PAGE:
Disadvantages to Refill Cartridges
By Carol Finch
Printer manufacturers tend to sell printers as loss leaders, making their profits from selling ink cartridges. The high cost of buying new ink for printers encourages some users to use refill cartridges as an alternative. Some buy their own ink refill kits, while others use third-party suppliers who fill cartridges for them. This may be a cheaper solution than buying new cartridges, but it comes with a few potential disadvantages.
Refilling Mess and Mistakes
If you buy a kit to do your own refills, you may find the experience messy, time-consuming and hard to get right. Printer inks, outside of a containing cartridge, will stain if you don't handle them carefully. It can also be hard to fill cartridges correctly -- this often leads to overfilling and problems with air bubbles in the cartridge. In addition, if you have to widen holes or make them in order to inject ink into a cartridge, you risk it leaking inside the printer. This affects print quality and may damage the machine itself. You may not have these problems if you have cartridges refilled by a specialty service, but they may still cause other problems.
Ink and Print Quality
The ink used in refill kits and by third-party suppliers is usually of a lower grade than that used by the printer's manufacturer. This can affect print quality, especially if you are printing high-resolution photos or important business documents. In some cases, a refilled cartridge may not print reliably; it may miss out colors, mix them up, or print streaks and blobs on the page. These inks may also fade more quickly over time.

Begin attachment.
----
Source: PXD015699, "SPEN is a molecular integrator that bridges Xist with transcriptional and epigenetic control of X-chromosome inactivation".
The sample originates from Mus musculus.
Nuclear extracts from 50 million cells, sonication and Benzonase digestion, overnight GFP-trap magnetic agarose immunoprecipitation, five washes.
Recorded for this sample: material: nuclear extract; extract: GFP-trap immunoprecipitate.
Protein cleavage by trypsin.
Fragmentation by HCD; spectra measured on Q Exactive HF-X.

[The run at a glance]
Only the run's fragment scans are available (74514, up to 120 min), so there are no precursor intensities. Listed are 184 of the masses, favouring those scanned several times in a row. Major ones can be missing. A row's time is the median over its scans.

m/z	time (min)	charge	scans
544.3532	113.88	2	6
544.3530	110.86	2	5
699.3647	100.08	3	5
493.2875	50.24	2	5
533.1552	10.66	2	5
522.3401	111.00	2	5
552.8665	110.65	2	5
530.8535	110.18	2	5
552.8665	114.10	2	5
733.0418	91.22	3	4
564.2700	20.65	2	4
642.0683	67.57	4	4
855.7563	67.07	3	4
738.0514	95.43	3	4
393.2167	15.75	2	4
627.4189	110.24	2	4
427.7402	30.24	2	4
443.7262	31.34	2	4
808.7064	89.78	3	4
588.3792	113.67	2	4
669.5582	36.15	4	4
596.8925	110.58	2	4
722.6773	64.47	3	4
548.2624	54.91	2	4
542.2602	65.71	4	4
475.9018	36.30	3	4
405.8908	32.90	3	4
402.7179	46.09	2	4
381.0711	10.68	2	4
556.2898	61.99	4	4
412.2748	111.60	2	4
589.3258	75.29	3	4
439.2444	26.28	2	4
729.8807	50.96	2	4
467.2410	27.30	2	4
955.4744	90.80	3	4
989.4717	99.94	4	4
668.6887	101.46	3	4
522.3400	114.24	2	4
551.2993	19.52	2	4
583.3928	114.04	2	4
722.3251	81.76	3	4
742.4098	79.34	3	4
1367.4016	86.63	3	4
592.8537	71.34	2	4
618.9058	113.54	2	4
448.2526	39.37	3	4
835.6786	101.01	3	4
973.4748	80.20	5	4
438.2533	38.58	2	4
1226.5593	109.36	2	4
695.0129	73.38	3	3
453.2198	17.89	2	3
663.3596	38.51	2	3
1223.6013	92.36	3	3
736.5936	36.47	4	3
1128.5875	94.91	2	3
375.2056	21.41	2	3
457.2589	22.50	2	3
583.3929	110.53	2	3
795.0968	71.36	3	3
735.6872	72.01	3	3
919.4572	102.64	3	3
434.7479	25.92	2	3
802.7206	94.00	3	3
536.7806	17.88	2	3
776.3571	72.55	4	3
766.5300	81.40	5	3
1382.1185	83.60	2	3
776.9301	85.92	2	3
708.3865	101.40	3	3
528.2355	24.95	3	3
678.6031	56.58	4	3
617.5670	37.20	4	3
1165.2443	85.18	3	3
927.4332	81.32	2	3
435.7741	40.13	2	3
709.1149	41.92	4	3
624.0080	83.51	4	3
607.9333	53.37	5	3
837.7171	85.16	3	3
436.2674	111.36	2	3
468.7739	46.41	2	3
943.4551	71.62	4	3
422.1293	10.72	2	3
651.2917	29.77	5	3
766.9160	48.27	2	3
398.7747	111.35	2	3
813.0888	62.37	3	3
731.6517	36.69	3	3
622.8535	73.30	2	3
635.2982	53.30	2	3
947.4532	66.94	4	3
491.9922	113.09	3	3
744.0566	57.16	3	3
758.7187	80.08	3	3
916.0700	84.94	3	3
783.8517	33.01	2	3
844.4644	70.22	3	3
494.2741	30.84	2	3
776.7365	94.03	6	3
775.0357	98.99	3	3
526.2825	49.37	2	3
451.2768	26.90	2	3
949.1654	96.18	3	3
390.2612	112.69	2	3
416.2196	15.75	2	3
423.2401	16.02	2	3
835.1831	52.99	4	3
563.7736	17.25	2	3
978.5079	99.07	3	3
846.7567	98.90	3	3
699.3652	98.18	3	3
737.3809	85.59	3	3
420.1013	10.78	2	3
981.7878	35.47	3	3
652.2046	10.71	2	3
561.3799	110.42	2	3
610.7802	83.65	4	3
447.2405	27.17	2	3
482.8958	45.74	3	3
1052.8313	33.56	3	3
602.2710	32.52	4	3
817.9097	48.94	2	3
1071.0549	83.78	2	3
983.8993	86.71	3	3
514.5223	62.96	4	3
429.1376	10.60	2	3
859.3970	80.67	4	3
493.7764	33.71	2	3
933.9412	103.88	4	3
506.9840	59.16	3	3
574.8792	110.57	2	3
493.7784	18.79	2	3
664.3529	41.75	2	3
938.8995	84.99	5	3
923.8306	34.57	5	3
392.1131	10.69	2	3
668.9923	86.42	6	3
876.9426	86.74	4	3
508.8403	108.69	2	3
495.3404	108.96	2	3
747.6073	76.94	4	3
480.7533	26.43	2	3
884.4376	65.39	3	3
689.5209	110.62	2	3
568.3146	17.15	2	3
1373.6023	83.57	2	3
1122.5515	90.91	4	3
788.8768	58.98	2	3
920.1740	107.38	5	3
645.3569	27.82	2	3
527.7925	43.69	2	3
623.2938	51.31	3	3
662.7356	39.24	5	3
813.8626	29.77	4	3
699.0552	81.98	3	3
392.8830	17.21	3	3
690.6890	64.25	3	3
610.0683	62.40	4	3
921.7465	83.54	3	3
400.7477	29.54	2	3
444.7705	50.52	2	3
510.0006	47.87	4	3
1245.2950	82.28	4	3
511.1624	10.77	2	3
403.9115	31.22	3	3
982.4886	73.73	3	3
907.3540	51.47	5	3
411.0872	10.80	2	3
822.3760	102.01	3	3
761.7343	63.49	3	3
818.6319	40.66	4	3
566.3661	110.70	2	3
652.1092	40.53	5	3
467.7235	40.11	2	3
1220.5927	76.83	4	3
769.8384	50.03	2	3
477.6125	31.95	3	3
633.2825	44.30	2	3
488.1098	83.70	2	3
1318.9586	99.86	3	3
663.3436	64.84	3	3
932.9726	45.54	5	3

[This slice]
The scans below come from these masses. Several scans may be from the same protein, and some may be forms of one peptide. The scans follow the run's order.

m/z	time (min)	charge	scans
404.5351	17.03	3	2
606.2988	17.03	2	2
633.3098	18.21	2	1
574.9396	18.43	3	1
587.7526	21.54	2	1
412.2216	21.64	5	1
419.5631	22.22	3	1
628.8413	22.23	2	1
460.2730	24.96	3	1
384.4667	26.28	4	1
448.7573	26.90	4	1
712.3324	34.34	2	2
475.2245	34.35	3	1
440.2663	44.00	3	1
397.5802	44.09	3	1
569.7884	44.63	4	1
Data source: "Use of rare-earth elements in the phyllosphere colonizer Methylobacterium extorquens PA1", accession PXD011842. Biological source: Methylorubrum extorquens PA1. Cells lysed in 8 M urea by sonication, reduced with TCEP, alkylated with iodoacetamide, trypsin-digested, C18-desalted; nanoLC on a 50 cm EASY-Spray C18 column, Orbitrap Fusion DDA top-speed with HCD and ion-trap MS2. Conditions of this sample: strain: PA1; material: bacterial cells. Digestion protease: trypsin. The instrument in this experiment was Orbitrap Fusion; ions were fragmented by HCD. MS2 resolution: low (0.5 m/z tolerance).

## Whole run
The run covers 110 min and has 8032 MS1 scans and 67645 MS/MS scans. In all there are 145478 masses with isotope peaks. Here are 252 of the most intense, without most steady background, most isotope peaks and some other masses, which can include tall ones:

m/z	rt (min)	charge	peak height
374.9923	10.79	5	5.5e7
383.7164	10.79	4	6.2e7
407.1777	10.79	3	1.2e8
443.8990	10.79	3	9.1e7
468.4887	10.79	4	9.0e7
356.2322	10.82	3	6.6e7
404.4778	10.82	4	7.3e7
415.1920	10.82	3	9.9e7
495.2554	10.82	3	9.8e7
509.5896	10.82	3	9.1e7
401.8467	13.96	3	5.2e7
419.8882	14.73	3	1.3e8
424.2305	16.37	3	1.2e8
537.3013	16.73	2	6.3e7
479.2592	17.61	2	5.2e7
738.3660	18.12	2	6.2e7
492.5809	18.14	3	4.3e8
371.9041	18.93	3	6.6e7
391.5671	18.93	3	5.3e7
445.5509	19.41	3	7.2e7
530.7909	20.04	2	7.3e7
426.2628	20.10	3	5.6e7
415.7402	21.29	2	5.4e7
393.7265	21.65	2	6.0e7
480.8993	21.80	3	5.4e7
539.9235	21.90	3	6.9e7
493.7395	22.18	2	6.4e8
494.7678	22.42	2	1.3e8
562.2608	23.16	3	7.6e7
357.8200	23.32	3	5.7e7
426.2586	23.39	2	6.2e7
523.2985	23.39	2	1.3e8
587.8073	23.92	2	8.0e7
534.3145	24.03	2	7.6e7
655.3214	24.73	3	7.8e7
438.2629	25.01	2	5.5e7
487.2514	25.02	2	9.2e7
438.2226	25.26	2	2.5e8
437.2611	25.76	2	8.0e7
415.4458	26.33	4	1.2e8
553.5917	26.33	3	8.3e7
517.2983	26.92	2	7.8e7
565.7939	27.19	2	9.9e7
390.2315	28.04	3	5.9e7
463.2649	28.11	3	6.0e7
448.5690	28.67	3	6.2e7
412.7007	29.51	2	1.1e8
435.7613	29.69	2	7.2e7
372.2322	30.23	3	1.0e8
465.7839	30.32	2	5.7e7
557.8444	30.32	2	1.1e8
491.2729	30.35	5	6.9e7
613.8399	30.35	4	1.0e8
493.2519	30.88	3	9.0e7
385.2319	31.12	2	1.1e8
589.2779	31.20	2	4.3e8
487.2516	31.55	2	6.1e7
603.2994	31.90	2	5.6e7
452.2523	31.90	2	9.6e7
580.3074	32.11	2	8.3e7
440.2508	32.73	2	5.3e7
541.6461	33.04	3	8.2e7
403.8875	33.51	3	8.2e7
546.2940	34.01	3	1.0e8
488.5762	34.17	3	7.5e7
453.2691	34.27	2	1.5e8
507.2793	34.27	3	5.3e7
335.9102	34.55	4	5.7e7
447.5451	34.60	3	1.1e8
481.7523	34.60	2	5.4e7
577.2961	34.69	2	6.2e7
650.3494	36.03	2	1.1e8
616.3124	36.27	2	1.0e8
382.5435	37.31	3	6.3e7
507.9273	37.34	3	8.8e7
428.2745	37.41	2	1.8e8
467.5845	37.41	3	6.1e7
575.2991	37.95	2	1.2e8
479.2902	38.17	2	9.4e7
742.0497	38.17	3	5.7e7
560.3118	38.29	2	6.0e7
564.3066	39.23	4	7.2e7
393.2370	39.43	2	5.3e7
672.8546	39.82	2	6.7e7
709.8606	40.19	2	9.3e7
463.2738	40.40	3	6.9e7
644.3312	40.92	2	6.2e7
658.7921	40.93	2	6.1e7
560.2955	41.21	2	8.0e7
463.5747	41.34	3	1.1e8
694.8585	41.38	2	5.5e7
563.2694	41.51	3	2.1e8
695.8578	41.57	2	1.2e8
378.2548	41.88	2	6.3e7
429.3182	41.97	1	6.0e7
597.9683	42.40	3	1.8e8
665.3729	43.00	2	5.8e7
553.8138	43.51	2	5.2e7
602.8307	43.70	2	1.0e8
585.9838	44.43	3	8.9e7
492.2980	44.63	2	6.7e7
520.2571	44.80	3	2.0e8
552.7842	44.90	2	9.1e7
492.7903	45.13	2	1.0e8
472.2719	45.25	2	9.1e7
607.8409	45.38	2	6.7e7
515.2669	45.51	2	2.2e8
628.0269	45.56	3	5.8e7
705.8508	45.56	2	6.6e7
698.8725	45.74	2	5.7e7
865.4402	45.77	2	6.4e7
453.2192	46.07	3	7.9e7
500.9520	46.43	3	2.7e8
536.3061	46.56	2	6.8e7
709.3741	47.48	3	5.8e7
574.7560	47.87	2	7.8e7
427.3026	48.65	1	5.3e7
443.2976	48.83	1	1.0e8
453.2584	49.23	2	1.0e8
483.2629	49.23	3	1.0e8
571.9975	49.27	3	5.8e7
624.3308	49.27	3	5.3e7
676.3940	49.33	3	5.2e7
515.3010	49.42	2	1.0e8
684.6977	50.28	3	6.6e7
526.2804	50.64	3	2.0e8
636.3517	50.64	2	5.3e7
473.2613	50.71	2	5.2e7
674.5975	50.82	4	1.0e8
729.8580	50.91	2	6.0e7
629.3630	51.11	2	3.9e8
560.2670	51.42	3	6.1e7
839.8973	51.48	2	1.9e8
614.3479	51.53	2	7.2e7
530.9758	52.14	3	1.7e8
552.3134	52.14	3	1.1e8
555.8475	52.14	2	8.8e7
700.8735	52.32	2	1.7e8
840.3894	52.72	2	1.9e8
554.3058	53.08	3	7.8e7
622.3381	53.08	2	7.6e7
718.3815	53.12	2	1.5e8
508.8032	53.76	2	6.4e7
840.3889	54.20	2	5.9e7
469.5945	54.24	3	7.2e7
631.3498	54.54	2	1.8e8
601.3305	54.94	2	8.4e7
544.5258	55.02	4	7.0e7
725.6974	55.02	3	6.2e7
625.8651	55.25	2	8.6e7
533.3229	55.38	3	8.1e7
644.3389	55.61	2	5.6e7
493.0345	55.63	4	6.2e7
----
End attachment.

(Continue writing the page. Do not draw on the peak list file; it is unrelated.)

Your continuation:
Printer cartridges work on a single use, and refilling them to use them multiple times may cause problems. The print heads, nozzles and foam inside cartridges degrade with use, leading to possible further problems with print quality. In some cases, refilled cartridges simply fail or only work for a limited number of print operations. A 2011 study by Buyers Laboratory Inc. compared new Hewlett-Packard cartridges with various third-party refills. HP commissioned this study, but it still showed some of the issues that can happen with refill cartridges. The refills that were tested had a 72 percent average failure rate, and the HP cartridges gave a 133 percent higher print yield.
Leaks from a refill cartridge can damage the printer itself, and it may need repair or replacement. Clogged nozzles and degraded print heads can cause print alignment errors, or you may have problems with your printer accepting refills. Some manufacturers set their printers to read chips on a cartridge to work out how much ink it contains; however, some printers may not be able to identify a refill, and you may see a series of error messages and low/empty ink warnings whenever you try to print. In some cases, a printer will simply refuse to accept a refill cartridge.
Carol Finch has been writing technology, careers, business and finance articles since 2000, tapping into her experience in sales, marketing and technology consulting. She has a bachelor's degree in Modern Languages, a Chartered Institute of Marketing.certificate and unofficial tech and gaming geek status with her long-suffering friends and family.